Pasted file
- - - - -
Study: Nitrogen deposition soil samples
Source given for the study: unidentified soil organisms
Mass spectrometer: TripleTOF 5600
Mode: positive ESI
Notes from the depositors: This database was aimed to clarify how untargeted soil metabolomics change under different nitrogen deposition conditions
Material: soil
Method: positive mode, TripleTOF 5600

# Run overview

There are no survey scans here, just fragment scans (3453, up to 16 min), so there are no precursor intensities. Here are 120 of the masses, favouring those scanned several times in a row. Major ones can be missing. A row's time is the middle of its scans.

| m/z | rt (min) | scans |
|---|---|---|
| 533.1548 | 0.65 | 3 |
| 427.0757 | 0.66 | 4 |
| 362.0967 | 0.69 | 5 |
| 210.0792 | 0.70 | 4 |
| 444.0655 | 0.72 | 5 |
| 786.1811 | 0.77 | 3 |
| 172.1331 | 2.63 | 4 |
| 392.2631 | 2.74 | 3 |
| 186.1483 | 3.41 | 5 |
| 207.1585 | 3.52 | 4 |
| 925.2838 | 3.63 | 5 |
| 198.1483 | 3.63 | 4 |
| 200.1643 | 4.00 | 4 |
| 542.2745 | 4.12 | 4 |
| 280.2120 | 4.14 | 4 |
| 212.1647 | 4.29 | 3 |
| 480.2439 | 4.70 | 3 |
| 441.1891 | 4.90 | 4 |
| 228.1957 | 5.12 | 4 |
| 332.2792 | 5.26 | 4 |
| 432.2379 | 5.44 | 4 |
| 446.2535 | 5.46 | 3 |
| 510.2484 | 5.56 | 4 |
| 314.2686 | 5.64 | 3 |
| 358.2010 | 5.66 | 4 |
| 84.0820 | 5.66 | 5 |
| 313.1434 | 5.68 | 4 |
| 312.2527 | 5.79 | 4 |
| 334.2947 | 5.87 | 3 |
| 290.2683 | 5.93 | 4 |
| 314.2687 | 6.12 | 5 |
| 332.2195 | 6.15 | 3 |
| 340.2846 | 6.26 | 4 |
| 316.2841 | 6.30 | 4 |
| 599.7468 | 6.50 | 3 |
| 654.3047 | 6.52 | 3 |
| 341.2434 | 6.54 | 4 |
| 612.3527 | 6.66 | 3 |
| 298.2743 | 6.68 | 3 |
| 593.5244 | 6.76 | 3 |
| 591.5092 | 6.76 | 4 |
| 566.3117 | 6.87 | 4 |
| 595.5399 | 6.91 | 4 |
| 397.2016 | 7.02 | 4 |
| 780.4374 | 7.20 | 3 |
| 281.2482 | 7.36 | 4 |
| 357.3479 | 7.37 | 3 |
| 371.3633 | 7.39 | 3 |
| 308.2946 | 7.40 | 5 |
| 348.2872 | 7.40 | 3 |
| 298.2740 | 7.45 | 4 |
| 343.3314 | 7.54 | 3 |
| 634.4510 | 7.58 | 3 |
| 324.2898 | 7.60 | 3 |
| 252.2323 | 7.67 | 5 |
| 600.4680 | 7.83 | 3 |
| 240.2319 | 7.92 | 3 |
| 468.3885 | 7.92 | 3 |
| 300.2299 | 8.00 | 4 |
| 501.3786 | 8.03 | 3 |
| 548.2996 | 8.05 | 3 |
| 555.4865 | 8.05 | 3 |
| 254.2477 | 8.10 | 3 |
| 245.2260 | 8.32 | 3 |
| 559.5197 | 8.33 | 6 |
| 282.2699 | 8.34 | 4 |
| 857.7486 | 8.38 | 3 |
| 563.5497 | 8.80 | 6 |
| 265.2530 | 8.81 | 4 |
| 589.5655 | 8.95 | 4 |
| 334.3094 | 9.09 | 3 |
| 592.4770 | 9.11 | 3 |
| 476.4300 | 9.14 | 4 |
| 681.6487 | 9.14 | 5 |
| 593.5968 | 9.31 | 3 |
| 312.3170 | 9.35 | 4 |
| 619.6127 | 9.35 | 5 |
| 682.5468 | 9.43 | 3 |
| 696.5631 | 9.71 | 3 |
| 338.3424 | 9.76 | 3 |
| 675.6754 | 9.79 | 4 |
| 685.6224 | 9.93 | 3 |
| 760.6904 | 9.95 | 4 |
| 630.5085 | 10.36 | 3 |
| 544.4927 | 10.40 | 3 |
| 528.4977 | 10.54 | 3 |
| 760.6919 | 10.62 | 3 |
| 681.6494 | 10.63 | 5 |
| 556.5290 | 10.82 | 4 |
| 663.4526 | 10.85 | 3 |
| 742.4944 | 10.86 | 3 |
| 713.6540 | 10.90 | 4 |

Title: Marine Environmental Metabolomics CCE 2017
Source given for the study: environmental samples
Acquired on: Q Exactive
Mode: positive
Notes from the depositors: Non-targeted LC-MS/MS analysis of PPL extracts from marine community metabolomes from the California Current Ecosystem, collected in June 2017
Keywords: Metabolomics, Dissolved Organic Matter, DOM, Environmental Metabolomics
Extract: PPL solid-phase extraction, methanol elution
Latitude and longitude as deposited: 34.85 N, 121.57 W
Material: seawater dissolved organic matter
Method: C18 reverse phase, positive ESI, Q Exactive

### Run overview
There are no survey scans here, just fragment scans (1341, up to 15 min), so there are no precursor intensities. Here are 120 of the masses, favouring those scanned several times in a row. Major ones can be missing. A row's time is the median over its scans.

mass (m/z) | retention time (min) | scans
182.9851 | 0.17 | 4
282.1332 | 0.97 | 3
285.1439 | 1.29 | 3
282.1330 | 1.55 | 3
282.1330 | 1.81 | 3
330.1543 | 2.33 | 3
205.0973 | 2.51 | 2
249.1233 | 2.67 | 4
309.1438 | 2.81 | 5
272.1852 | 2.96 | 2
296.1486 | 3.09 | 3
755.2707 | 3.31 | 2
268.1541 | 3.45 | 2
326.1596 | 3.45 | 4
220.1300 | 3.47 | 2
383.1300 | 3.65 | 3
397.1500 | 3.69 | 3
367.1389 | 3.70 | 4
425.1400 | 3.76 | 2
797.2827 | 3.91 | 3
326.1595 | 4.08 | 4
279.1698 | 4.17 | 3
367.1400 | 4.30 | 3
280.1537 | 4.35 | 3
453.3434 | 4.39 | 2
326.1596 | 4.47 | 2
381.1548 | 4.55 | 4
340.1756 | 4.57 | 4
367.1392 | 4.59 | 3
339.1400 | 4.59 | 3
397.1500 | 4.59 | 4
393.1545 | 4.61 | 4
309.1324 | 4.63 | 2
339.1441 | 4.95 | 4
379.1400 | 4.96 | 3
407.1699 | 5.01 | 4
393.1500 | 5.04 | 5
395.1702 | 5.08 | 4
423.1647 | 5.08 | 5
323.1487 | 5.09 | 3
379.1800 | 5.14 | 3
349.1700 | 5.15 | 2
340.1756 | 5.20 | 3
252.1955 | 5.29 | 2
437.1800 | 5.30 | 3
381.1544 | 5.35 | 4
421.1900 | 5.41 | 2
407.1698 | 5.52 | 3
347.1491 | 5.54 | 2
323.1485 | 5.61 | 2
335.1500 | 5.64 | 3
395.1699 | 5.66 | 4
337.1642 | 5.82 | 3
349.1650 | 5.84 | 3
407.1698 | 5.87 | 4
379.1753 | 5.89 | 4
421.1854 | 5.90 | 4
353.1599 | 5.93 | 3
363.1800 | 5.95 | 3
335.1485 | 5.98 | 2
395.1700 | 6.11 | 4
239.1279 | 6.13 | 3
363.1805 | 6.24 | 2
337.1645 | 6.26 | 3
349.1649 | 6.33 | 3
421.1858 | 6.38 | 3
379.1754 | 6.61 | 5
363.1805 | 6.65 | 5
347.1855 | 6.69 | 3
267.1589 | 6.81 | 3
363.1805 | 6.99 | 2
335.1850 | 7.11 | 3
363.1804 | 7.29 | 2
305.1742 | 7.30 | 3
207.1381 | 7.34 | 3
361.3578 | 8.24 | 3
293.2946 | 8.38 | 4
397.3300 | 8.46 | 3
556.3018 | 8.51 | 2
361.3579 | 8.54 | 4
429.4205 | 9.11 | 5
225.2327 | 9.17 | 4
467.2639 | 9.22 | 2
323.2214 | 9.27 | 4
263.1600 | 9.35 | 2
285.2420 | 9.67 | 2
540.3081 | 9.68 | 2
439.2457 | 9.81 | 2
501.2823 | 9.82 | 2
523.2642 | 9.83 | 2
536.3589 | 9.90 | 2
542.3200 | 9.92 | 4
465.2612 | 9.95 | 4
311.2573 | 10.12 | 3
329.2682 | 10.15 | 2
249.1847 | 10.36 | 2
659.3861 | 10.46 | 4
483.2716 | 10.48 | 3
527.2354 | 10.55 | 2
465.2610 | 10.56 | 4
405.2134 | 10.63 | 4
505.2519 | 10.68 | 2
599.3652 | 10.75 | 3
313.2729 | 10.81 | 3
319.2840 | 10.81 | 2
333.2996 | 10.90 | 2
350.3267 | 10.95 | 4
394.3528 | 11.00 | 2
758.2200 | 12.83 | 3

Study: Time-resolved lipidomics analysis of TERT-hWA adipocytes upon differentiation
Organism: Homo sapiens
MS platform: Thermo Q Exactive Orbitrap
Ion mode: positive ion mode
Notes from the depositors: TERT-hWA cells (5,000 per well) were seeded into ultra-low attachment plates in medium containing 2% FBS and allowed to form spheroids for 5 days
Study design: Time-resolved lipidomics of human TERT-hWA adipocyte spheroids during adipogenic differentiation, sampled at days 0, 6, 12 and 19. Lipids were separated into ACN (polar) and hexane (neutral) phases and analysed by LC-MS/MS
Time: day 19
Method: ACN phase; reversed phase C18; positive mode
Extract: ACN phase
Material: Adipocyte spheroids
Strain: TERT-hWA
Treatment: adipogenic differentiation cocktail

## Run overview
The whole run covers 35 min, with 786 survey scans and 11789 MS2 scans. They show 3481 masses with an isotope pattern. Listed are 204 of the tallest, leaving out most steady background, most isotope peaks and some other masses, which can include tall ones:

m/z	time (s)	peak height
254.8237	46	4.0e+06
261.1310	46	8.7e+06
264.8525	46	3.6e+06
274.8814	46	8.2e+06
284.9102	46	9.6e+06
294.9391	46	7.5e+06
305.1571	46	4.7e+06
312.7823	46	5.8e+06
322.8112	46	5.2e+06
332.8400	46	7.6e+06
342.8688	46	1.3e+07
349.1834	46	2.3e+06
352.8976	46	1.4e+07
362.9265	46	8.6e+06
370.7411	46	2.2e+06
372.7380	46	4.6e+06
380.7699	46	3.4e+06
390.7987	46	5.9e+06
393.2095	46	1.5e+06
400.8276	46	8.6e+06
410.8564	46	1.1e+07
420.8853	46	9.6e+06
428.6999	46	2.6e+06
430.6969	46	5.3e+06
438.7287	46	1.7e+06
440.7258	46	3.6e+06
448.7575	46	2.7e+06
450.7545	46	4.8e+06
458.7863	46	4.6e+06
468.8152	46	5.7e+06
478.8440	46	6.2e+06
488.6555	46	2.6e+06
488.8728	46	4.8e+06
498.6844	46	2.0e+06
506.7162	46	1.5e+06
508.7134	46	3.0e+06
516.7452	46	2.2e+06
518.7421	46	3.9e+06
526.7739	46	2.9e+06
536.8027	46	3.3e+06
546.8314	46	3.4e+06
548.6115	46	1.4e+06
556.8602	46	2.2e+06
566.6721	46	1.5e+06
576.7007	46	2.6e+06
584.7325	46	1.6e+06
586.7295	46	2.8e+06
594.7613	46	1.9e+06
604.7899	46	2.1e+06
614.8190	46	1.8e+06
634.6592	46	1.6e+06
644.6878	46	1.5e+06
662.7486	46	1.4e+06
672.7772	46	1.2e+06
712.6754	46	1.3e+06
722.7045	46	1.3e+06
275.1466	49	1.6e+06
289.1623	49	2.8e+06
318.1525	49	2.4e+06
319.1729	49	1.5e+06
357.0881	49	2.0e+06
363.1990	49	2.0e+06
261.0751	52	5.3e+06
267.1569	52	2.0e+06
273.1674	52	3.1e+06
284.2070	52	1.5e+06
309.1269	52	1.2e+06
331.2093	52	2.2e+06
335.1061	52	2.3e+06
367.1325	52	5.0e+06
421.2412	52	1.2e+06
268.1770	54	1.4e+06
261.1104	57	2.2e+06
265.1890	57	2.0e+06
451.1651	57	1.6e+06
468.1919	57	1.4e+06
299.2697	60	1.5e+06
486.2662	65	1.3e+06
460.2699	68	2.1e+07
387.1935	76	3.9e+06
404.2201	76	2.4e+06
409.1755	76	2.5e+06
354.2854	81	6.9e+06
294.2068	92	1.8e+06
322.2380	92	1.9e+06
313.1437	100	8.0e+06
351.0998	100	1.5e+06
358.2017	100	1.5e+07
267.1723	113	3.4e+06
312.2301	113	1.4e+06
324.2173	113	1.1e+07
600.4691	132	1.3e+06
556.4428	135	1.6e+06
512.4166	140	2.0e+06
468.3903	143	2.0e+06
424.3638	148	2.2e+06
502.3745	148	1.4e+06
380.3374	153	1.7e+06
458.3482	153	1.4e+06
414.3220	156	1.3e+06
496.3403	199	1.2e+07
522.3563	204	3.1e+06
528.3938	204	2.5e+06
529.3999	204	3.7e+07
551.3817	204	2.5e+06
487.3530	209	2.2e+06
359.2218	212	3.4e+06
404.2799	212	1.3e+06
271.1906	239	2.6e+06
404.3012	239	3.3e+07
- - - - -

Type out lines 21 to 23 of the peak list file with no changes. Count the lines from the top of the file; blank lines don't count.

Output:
| 207.1585 | 3.52 | 4 |
| 925.2838 | 3.63 | 5 |
| 198.1483 | 3.63 | 4 |